EarthVision’s ‘CoViz’ was originally created for BP which needed a vendor-independent browser/viewer for seismic, well and reservoir simulation data. Queries from within CoViz can retrieve core data, well test reports etc. Earth Vision wants CoViz to become everyone’s ‘second viewer’ for checking to see if the ‘other world’ confirms their interpretation. The viewer and relevant data can be decoupled from the original data sources and taken into the field or for a partner meeting.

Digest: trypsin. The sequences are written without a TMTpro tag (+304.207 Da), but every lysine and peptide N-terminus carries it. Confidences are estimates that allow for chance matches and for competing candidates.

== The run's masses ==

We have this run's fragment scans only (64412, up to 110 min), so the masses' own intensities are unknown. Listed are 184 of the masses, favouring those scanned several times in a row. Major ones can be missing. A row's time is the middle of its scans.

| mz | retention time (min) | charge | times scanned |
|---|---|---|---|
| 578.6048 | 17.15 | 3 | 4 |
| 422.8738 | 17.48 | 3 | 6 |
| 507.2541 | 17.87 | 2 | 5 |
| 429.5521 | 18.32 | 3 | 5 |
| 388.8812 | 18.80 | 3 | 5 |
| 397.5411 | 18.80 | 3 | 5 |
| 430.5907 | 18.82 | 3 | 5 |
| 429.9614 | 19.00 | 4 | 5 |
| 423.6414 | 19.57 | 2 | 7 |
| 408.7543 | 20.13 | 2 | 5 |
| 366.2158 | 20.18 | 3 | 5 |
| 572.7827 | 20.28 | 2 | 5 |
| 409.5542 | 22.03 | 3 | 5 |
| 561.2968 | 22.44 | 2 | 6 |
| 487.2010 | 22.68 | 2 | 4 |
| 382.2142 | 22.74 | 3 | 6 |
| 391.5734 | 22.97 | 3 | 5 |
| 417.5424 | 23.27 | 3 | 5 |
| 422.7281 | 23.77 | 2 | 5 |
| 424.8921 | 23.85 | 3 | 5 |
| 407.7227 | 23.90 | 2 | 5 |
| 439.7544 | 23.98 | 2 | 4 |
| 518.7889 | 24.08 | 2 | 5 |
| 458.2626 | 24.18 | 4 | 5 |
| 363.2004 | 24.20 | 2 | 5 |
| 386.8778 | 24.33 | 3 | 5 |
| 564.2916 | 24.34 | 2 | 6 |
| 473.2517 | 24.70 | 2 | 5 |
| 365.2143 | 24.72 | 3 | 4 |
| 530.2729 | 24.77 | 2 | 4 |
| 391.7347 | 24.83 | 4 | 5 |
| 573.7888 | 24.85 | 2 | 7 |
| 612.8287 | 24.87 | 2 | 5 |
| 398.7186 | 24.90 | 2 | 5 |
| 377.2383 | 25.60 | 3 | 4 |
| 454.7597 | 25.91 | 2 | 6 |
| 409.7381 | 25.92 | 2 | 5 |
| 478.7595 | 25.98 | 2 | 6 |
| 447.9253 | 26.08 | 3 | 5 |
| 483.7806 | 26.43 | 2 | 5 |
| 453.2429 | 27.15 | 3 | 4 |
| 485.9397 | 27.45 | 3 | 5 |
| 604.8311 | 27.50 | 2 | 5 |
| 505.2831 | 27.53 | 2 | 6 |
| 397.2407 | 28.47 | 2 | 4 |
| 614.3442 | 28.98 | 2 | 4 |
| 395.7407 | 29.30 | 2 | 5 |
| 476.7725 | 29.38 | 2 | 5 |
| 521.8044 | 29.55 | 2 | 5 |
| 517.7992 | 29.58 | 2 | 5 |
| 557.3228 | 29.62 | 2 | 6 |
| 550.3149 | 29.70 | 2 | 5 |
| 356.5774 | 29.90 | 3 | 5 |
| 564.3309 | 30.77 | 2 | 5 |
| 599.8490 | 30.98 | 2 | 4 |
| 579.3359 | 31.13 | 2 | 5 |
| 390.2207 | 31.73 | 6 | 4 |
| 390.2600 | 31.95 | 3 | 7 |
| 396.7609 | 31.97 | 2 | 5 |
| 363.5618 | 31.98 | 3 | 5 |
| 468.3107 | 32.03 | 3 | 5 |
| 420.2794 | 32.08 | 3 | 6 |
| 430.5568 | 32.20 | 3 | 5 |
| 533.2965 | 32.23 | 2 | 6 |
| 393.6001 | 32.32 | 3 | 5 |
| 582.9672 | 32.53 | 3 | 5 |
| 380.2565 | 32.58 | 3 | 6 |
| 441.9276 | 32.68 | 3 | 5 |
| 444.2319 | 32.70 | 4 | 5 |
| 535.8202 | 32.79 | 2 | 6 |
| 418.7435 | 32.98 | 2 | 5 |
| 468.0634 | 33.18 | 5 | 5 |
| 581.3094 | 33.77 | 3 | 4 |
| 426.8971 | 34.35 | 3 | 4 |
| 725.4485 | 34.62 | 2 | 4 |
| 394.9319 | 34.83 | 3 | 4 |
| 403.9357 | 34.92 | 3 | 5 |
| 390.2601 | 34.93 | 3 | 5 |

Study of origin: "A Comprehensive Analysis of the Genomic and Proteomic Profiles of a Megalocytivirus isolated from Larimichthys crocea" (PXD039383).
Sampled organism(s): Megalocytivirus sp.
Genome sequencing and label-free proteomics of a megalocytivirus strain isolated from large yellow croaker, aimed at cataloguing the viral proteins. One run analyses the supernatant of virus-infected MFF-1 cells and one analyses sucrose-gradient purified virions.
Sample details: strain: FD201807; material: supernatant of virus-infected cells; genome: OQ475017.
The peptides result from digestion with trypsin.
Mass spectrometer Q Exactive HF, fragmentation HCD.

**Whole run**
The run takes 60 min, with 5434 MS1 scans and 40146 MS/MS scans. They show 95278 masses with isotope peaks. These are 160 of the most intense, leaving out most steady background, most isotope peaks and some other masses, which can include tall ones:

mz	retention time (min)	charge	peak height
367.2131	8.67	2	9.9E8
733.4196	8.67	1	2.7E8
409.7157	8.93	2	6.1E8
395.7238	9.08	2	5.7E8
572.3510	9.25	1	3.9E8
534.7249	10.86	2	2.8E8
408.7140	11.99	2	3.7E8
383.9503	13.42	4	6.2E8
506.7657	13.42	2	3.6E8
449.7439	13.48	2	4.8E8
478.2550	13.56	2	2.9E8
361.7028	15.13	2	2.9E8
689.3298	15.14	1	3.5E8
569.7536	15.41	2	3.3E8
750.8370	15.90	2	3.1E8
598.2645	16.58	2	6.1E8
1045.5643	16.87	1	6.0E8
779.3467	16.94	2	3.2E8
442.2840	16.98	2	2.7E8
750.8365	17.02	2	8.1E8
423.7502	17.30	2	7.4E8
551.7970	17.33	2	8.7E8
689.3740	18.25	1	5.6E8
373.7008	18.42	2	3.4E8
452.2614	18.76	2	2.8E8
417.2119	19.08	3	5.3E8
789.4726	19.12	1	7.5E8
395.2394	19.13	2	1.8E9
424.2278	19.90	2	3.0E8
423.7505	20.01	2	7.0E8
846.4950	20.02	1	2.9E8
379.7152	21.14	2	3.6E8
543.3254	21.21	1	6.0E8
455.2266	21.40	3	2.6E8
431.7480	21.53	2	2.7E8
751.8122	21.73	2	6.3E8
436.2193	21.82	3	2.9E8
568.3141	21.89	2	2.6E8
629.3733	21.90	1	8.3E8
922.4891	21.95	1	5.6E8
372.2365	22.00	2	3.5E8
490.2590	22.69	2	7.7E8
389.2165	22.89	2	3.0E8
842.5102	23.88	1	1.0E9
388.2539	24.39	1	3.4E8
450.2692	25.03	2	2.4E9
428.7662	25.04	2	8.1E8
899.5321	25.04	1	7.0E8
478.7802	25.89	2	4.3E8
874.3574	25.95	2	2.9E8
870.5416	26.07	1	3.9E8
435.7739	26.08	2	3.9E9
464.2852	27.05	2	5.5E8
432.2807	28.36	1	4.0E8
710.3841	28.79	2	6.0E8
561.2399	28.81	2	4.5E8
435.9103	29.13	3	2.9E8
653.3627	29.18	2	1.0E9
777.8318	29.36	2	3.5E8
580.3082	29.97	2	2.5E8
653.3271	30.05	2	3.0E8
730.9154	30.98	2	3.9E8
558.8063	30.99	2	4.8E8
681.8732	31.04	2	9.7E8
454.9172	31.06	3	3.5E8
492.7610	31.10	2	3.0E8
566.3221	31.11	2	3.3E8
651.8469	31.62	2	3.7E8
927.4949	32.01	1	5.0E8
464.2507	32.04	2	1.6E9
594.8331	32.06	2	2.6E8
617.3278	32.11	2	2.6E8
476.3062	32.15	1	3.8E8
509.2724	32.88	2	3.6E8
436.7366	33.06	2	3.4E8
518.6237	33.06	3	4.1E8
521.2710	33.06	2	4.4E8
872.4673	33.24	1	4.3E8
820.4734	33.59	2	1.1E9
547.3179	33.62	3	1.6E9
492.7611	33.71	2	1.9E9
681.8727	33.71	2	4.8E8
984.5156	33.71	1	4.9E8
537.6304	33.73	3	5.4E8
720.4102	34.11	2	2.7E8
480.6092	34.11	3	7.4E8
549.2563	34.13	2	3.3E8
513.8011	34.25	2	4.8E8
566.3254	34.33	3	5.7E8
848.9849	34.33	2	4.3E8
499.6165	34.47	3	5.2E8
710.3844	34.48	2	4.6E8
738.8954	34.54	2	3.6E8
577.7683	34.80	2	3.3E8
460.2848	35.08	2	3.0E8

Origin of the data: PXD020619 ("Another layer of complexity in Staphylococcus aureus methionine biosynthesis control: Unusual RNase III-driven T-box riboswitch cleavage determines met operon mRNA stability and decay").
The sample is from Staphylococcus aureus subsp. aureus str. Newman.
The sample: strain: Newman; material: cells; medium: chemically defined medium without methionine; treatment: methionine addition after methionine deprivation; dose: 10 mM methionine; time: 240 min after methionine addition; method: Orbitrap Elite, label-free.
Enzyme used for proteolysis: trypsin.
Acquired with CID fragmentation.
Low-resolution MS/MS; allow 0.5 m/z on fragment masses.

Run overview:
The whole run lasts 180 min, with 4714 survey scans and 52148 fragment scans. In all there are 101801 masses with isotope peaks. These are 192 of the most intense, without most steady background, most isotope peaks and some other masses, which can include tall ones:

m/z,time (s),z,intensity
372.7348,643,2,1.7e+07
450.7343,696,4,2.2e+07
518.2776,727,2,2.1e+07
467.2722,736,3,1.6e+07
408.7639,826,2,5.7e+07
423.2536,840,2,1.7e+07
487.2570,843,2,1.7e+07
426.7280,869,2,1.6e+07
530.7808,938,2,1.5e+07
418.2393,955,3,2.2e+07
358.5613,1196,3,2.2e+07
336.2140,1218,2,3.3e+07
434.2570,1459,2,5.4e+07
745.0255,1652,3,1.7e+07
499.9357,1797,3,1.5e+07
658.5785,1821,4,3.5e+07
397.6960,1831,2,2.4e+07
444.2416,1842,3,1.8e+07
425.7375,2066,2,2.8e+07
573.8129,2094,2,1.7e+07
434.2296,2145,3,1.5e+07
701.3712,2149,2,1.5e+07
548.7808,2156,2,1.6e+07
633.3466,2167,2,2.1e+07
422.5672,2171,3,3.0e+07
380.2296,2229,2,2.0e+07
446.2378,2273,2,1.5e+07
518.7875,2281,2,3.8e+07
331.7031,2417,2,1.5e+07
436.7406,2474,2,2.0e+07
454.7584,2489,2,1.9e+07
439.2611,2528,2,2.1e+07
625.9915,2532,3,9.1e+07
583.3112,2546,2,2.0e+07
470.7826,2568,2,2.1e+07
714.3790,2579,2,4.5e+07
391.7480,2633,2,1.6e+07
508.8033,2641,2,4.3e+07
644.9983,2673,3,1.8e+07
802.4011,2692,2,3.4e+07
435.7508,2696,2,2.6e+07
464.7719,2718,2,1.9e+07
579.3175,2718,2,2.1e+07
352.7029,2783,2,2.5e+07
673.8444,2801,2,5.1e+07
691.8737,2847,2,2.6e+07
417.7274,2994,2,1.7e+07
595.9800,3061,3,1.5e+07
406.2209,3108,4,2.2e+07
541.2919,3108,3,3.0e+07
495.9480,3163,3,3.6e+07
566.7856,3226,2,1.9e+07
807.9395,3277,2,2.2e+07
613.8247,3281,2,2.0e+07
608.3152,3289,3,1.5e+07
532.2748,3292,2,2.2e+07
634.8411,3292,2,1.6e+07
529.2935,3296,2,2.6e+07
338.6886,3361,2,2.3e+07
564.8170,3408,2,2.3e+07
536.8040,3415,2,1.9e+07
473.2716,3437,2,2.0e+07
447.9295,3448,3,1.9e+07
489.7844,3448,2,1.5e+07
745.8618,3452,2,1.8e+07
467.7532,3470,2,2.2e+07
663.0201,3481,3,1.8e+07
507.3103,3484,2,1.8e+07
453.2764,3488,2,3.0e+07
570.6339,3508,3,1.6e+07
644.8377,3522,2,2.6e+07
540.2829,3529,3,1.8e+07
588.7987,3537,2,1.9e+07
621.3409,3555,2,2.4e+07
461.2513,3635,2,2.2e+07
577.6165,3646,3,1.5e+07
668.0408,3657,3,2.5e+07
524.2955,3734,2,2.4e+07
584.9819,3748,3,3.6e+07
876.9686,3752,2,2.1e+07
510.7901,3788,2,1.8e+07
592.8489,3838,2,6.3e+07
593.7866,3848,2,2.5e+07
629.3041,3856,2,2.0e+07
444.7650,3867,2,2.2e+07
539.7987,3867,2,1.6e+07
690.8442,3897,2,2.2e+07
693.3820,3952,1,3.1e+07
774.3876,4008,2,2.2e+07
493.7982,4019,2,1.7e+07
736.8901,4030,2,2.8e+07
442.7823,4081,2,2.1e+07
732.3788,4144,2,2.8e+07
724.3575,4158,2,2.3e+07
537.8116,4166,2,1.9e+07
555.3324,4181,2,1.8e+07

Mark Chidwick outlined some best practices for E&P information management (IM) that his company, eDecisions, has developed in collaboration with a large Canadian independent drilling some 1,200 wells per year. The operator was having problems keeping data in applications up to date and was experiencing issues with vendor data quality. The solution was to build trust through data governance, appointing a full time data custodian. Schlumberger’s ProSource was configured to apply business rules, for instance to check that bottom hole coordinates agree with the last point in the deviation survey. Data coming in from vendors was moved into SIS’ Finder which has a ‘rich set of business rules for maintaining data quality.’ Data was made visible to applications via Open Spirit. The IM pilot resulted in costs reduction as the 40,000 well database is now managed and QC’d by one person (down from 4). There was also more confidence in data and business decisions. Now geoscientists can build their own projects. Open Spirit connectivity was ‘the easiest part of project.’